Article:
Monica Burns remembers when her father, Paul, tried to get her to watch an instructional video by Herb Magee, the longtime men's basketball coach at Philadelphia University who often is referred to as the "Shot Doctor."
But Burns wasn't having it.
Even in her elementary school days she knew she was going to learn how to shoot a basketball -- solo.
"I refused to watch it; I wanted to do it on my own," said Burns, a redshirt sophomore guard at Wheeling Jesuit. "That's just the way I am. Sometimes I just branch off and do my own thing."
If her basketball career had a GPS, she probably would have turned it off years ago. Going rogue with her personal shooting training -- and choice of schools -- is paying off. It helped her blossom into one of the most accurate shooters in the country and earned her a spot in the NCAA record books.
No one can call her stubborn now.
Burns recently broke the national Division II women's basketball record for consecutive free throws made, with 95. She led the nation in free-throw percentage, at 94.6, making 139 of 147 attempts.
Jamey Gelhar of Saint Martin's (Wash.) had the old record of 78 straight makes from 2008-09.
Burns made 92 percent of her foul shots in her final two years of high school.
"It's just one of those things I've been good at," she said. "My dad taught me how to shoot when I was in third or fourth grade. I sort of picked it up from there. I have always liked to get shots up on my own (time)."
Burns said she tries to shoot 300 to 400 shots per day and that does not include free throws.
"I try to shoot between 50 and 100 of those," she said.
And don't expect her to leave on a miss. The routine is the same, over and again: spin the ball, dribble twice and fire.
"Mo is leading the nation in foul shooting because she is in the gym everyday practicing," Wheeling Jesuit coach Debbie Buff said. "I have been coaching a long time, and she is in the gym more then any athlete I have coached.
"She is very instrumental in our back-to-back (conference) championships."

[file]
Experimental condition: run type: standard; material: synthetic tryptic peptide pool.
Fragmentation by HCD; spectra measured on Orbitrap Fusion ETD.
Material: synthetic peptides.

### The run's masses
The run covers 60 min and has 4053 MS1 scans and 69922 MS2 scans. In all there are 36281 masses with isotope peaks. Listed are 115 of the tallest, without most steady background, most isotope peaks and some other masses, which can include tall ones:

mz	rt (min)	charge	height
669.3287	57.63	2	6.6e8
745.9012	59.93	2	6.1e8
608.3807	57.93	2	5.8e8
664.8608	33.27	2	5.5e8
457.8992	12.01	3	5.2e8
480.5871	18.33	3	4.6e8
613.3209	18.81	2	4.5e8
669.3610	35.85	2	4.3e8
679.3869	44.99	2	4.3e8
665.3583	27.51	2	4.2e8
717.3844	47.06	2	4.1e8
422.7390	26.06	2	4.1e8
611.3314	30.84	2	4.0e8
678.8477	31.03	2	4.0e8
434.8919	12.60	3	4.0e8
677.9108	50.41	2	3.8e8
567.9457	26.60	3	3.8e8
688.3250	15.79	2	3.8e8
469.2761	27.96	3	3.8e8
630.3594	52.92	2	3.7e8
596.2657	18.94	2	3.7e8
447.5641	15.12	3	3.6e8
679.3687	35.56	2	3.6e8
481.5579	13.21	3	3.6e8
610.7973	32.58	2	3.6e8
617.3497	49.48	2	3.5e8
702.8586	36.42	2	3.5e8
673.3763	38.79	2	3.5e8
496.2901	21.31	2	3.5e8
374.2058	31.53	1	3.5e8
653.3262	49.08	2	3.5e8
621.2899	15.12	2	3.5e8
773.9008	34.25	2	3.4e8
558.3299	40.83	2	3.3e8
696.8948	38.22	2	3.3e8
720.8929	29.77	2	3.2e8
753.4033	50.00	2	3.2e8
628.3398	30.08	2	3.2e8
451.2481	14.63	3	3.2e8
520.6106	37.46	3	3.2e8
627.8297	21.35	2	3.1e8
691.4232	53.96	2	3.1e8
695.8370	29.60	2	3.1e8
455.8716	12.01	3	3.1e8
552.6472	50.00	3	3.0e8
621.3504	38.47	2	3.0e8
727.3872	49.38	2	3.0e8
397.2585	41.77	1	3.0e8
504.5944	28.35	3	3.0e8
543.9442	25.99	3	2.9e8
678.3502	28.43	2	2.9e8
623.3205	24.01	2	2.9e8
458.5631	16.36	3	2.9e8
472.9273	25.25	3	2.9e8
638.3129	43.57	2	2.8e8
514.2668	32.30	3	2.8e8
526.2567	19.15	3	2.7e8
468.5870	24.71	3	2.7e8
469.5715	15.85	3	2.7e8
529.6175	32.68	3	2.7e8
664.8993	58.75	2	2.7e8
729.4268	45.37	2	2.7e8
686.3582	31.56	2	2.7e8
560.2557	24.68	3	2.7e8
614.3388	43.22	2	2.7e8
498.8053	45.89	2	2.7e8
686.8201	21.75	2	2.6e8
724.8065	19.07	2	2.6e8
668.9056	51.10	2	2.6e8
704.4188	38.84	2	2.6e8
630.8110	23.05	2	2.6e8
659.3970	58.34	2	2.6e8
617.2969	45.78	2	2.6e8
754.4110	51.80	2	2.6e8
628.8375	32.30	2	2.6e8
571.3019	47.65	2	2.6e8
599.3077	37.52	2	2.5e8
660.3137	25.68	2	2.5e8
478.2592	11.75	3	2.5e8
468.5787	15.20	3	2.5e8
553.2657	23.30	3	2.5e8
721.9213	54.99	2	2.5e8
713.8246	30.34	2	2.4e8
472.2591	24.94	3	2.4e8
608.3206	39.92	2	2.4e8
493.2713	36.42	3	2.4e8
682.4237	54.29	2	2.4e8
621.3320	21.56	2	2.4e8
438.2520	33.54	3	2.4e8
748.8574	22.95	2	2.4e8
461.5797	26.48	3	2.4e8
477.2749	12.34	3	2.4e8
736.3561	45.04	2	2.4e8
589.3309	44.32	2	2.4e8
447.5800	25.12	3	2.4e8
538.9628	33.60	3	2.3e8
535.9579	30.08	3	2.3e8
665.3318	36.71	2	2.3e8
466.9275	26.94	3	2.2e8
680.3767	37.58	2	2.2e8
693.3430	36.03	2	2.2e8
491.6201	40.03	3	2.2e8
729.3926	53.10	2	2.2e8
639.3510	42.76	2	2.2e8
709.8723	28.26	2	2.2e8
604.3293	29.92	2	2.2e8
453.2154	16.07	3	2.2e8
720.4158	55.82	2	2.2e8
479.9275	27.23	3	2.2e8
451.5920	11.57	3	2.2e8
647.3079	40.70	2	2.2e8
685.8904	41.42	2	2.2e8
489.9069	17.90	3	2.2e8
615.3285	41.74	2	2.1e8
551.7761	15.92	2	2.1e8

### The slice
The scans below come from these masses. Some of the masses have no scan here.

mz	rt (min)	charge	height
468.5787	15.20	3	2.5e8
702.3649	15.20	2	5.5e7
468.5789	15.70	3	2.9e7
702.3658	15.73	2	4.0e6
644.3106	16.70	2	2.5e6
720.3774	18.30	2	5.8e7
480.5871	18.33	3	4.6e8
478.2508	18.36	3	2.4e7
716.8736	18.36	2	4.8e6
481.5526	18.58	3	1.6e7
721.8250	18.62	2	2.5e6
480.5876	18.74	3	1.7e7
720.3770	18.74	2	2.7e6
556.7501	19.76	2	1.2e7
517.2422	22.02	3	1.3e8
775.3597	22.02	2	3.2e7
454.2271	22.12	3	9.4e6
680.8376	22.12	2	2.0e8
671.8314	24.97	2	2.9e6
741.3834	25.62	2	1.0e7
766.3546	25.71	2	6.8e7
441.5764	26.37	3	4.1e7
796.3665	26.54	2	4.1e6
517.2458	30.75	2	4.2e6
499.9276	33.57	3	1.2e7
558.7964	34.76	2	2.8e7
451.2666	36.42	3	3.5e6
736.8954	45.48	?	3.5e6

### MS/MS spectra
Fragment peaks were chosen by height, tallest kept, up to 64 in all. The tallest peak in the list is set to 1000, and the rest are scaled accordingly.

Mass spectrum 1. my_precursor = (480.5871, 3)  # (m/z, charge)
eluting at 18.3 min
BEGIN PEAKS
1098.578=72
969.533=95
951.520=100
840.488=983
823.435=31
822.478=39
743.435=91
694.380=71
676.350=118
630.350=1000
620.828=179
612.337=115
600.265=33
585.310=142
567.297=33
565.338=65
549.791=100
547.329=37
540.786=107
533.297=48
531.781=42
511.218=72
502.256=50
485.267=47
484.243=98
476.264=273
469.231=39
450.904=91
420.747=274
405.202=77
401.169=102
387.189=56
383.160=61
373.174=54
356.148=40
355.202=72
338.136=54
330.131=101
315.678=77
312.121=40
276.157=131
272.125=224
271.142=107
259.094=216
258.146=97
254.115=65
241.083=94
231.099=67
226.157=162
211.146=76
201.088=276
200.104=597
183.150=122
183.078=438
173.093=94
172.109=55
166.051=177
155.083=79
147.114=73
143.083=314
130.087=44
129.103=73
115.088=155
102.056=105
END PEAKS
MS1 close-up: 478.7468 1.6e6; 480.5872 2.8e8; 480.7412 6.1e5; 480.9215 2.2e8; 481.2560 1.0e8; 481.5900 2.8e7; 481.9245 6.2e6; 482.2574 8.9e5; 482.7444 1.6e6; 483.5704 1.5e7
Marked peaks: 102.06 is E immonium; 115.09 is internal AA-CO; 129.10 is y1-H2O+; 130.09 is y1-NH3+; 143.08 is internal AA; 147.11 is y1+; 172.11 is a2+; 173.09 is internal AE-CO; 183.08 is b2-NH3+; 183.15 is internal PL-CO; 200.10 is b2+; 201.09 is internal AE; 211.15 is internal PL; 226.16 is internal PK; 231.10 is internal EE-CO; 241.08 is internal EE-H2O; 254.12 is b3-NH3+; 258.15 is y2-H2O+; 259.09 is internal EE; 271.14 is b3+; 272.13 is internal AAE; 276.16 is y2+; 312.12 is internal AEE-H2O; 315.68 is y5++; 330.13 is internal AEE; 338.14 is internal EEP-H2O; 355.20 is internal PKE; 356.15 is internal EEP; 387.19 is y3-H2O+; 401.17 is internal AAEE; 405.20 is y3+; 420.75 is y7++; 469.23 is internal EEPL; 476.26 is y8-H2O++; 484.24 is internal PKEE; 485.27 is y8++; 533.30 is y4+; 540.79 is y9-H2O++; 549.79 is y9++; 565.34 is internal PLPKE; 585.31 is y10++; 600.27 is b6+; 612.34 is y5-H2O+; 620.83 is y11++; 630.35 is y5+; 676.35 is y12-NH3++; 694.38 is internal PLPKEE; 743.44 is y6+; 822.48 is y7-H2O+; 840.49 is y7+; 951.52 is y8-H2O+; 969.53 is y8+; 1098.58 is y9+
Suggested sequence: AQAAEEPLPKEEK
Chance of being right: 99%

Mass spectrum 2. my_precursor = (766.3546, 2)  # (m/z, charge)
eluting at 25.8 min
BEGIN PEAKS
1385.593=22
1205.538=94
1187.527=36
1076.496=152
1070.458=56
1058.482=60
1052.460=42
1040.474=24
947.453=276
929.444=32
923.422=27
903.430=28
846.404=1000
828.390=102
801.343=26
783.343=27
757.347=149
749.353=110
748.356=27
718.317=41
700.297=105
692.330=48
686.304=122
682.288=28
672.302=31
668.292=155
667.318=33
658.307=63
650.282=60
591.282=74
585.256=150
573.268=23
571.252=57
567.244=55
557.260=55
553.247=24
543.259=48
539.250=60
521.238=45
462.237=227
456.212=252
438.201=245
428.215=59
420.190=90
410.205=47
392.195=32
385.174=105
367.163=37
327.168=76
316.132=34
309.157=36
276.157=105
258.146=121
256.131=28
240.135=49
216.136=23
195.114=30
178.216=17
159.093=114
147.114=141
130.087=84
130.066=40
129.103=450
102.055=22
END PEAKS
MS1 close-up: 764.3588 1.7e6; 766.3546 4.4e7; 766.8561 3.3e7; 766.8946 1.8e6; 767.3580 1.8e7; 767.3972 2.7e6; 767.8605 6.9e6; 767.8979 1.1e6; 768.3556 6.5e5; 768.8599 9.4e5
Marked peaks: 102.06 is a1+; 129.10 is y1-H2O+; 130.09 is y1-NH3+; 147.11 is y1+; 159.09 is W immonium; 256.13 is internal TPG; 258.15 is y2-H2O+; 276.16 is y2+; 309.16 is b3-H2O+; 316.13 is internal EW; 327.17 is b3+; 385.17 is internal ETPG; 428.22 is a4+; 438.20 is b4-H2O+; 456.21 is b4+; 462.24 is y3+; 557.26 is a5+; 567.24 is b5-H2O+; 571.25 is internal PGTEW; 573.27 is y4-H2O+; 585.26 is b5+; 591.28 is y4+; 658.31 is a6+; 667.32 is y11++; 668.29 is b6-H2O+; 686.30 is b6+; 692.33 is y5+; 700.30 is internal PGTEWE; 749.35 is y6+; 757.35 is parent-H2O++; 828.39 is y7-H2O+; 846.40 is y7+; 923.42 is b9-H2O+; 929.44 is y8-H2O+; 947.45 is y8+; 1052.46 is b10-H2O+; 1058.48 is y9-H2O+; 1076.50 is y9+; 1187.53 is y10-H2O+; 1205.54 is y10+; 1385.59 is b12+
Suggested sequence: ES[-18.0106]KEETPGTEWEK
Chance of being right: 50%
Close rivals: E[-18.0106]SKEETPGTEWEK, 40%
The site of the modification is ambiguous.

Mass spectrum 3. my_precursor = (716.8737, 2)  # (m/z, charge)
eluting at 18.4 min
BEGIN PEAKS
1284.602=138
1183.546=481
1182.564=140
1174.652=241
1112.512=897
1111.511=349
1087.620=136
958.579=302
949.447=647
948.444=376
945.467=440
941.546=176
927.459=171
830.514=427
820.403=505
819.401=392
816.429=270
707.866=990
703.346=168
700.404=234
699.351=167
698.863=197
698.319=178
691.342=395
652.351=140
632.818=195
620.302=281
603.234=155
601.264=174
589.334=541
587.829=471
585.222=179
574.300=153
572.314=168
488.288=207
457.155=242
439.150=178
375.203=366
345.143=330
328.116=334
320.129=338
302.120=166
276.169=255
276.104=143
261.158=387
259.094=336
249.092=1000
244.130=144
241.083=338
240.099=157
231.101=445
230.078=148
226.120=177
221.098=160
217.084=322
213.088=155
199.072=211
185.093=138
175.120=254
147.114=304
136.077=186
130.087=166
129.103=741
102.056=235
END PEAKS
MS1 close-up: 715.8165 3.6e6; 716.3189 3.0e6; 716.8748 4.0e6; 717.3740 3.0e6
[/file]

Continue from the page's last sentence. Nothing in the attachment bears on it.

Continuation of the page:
Wheeling Jesuit went 25-7 this season and lost in the NCAA Division II Atlantic Regional.
Burns began her college career at IUP but she decided to transfer.
"It's a much better fit for me," Burns said. "I am so lucky to have coaches here who respect my hard work. I love it here; it's probably the best decision I've ever made."
The transition has been seamless. Burns immediately took on a go-to role in the backcourt and her deft shooting touch just needed a chance to be shown.
"She is the best shooter I've ever coached in 14 years and it is not even close," Hempfield High School coach Aaron Epps said. "Unbelievable shooter. She was like the female version of Steph Curry. She could handle, shoot 3-pointers and scored off the dribble."
Burns' last miss from the foul line was Jan. 10 against Glenville State. She went 18 consecutive games without a miss. In two games against Glenville State, she made 23 of 24 fouls shots, including 14 of 14 in the teams' second meeting. She made 10 of 10 against Shepherd.
It wasn't until a few people commented about her streak that she realized its significance.
"The record can still continue," Burns said. "I want it to."
The streak almost ended in the second game against Glenville.
"I knew when it left my hand it wasn't a great shot," she said of one of her attempts. The ball bounced around the rim, "But I got the roll," Burns said.
The best shooters always do.
They also manage to block out distractions. Rowdy, hand-waving hecklers behind the hoop succeed in doing little more than helping the ball go in. It's white noise.
"That stuff doesn't affect me," Burns said. "It motivates me more. I know if I make the shot it will quiet down those crazy boys in the student section."
Burns was named to the all-Mountain East first team, not just a reflection of free-throw shooting. She has worked to round out her game -- on both ends of the floor. She averaged 15.4 points and made a team-best 76 3-pointers.
"I don't want to be known as just a scorer, just a 3-point shooter," Burns said. "Getting first team was a total surprise. It's wonderful that happened."
Burns knows how valuable free throws can be in tight games, and in helping to cement late-game leads. Her confidence entices her to attack the rim and initiate contact.
"I might take a bad shot, but I know if I drive there could be a foul coming," she said. "My teammates know, late in games or if we're in the bonus, to get me to the line."
And opponents know she is not the player to foul.
The foul line is a serene place for Burns. Having family on campus with her aids her comfort zone on and off the court. Her sister, Mary, is a senior lacrosse player at Wheeling Jesuit.
"She is in a different dorm but we see each other a lot," Monica Burns said. "She is not far. She is my No. 1 fan."
The youngest Burns sister, Michelle, just finished her senior basketball season at Hempfield and also is considering a college career at Wheeling Jesuit.
This article is written by Bill Beckner Jr. from The Valley News-Dispatch, Tarentum, Pa. and was legally licensed via the Tribune Content Agency through the NewsCred publisher network. Please direct all licensing questions to firstname.lastname@example.org.